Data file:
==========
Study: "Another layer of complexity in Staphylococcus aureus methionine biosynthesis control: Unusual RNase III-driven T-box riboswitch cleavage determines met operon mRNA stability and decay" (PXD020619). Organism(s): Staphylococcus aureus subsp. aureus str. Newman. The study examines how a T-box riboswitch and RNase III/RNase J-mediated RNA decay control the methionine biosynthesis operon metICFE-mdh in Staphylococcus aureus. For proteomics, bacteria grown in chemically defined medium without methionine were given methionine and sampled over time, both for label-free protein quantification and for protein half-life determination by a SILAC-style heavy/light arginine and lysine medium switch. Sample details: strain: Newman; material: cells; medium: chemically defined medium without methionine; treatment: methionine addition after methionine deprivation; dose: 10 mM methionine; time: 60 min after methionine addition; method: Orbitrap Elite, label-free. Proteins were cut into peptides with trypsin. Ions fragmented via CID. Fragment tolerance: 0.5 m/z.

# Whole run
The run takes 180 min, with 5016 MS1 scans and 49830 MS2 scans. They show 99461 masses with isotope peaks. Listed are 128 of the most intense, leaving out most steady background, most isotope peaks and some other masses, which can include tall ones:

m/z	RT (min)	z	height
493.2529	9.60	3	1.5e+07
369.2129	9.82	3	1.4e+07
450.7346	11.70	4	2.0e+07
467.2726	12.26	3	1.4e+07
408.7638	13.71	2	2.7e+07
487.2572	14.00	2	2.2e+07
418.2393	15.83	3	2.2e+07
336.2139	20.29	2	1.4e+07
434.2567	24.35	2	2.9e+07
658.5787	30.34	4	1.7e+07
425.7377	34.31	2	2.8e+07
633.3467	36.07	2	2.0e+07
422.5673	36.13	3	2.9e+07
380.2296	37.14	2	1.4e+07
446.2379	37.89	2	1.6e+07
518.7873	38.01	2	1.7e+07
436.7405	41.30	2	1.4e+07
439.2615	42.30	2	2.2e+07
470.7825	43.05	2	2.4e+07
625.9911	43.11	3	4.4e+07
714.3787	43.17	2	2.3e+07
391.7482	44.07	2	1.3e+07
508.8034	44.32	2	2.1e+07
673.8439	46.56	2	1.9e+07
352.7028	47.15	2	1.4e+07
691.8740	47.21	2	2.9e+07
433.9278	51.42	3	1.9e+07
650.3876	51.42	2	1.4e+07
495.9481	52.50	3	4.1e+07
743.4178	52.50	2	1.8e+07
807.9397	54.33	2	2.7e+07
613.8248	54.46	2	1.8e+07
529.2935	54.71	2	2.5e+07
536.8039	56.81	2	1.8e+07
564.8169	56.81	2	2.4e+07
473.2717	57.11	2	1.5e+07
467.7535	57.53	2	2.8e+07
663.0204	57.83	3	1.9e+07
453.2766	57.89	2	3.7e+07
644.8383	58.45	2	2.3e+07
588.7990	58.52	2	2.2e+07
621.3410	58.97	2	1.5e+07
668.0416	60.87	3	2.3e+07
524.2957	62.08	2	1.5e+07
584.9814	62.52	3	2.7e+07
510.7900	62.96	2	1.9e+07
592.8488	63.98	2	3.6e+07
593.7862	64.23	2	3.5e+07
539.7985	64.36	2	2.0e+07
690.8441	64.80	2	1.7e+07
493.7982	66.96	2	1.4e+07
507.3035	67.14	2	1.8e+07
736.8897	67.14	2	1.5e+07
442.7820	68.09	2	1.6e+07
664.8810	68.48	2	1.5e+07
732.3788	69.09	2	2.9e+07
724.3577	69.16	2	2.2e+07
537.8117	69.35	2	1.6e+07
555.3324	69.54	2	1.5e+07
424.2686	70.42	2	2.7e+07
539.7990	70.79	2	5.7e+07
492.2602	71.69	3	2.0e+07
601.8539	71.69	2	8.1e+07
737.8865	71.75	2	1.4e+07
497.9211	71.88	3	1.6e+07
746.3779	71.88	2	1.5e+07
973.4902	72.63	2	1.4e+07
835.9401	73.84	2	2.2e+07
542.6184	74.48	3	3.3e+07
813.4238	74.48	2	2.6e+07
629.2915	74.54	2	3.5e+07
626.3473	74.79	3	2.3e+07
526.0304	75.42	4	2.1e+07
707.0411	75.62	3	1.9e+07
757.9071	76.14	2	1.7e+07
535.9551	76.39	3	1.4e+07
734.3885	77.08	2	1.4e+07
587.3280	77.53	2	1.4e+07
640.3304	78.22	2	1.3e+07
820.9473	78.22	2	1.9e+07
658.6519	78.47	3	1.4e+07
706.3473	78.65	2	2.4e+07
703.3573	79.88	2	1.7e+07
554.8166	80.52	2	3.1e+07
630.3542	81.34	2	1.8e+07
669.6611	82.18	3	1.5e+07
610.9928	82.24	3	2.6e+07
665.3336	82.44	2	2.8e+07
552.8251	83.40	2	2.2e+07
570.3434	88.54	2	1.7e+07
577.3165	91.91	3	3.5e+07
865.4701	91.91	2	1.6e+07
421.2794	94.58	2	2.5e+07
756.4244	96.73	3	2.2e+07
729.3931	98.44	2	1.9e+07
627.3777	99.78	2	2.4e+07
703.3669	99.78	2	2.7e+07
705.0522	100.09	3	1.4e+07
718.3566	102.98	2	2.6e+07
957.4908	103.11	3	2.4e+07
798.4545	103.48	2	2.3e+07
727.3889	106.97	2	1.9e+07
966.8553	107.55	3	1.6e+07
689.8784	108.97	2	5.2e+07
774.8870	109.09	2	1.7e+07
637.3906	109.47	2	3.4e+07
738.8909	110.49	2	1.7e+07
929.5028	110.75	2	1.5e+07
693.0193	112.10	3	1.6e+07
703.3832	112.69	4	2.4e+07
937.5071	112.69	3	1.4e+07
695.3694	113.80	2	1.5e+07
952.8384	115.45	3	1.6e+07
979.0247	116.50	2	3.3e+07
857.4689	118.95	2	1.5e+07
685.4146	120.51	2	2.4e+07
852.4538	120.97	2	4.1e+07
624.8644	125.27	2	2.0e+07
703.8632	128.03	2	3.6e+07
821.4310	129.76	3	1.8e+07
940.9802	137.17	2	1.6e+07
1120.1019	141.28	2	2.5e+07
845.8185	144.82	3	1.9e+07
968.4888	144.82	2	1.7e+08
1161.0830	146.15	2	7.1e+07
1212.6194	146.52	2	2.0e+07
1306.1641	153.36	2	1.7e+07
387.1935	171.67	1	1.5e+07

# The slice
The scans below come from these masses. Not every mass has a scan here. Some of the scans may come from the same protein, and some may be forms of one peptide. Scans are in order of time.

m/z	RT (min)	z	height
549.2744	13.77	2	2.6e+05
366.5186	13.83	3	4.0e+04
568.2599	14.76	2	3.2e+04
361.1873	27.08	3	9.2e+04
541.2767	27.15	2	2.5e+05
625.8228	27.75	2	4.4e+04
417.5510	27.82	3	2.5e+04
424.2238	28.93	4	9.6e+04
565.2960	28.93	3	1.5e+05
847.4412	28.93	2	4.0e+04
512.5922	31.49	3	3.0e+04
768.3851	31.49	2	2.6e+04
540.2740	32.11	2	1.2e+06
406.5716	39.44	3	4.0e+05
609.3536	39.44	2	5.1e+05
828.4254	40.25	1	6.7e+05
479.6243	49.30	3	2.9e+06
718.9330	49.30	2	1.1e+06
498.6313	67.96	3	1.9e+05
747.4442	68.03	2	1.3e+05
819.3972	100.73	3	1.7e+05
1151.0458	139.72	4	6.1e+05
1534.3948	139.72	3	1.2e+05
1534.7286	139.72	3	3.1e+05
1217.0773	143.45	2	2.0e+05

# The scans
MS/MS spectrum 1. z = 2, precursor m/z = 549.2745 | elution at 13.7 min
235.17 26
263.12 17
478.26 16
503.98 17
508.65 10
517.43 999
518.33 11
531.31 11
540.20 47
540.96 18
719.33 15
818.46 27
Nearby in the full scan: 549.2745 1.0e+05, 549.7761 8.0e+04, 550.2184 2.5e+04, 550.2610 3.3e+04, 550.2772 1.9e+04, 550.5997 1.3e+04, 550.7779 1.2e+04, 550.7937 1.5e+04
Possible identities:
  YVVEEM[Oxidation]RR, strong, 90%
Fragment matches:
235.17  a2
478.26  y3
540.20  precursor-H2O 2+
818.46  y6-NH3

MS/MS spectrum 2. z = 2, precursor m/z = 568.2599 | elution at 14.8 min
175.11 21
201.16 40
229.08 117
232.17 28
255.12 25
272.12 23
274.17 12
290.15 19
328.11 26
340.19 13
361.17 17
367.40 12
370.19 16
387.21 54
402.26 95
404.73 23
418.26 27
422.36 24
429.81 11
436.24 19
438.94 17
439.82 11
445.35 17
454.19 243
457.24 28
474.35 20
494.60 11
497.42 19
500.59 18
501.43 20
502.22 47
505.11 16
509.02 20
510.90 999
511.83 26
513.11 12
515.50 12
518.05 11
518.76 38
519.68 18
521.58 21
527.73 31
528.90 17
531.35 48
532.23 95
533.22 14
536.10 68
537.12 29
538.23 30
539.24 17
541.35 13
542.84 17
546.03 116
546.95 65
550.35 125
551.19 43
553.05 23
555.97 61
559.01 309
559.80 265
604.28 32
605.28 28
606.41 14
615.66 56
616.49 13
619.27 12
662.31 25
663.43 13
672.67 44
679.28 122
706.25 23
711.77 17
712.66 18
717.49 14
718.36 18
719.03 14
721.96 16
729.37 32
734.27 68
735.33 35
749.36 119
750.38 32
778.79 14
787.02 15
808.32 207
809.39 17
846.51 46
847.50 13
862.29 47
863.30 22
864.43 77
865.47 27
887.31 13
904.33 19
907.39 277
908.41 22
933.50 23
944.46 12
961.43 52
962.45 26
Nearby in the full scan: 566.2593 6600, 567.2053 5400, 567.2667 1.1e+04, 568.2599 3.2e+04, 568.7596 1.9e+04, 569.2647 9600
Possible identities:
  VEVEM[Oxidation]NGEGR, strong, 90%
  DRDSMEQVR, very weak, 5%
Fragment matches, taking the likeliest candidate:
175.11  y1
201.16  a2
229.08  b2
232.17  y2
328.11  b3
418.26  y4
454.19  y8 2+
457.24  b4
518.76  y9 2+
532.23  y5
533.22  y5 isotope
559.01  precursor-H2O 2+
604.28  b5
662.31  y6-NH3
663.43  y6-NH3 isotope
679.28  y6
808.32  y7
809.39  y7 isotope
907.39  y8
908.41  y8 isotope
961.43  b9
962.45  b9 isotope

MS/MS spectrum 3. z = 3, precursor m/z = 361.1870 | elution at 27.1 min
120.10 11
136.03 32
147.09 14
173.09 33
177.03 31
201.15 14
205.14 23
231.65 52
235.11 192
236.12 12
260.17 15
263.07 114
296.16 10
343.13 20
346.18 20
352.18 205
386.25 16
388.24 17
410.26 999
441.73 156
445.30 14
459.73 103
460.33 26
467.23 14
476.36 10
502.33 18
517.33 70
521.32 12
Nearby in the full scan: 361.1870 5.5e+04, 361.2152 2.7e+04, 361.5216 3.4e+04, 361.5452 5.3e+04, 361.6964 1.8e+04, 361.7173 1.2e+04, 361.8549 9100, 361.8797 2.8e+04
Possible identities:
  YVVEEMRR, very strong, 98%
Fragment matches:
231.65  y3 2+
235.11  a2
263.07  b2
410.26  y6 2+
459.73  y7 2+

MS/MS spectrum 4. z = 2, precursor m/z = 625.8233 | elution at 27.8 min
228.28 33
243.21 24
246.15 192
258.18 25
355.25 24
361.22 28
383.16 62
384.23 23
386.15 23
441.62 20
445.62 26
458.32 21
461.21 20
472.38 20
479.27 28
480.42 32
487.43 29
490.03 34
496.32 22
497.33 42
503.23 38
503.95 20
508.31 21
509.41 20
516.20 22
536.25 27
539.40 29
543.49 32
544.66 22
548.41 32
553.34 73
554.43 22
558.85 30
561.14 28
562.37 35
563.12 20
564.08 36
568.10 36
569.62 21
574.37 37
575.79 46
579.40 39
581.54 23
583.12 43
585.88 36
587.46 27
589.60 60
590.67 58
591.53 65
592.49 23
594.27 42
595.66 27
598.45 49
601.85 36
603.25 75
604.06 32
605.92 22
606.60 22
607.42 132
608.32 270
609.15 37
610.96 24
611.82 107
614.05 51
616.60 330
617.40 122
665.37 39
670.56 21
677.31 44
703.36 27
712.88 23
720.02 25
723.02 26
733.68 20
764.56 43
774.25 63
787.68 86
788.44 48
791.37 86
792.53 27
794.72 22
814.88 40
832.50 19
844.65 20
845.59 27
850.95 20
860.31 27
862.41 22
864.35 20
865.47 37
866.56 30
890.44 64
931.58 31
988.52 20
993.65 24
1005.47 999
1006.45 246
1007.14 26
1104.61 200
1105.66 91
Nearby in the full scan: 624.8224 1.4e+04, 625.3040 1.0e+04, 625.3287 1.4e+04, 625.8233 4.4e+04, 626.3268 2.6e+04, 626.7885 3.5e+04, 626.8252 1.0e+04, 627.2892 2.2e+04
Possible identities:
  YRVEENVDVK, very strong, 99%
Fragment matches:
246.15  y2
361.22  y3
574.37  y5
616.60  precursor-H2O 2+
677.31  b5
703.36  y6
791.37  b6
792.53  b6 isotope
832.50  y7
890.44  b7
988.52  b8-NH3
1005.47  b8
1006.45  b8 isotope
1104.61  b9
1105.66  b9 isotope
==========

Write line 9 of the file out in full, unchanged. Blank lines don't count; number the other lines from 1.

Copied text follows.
408.7638	13.71	2	2.7e+07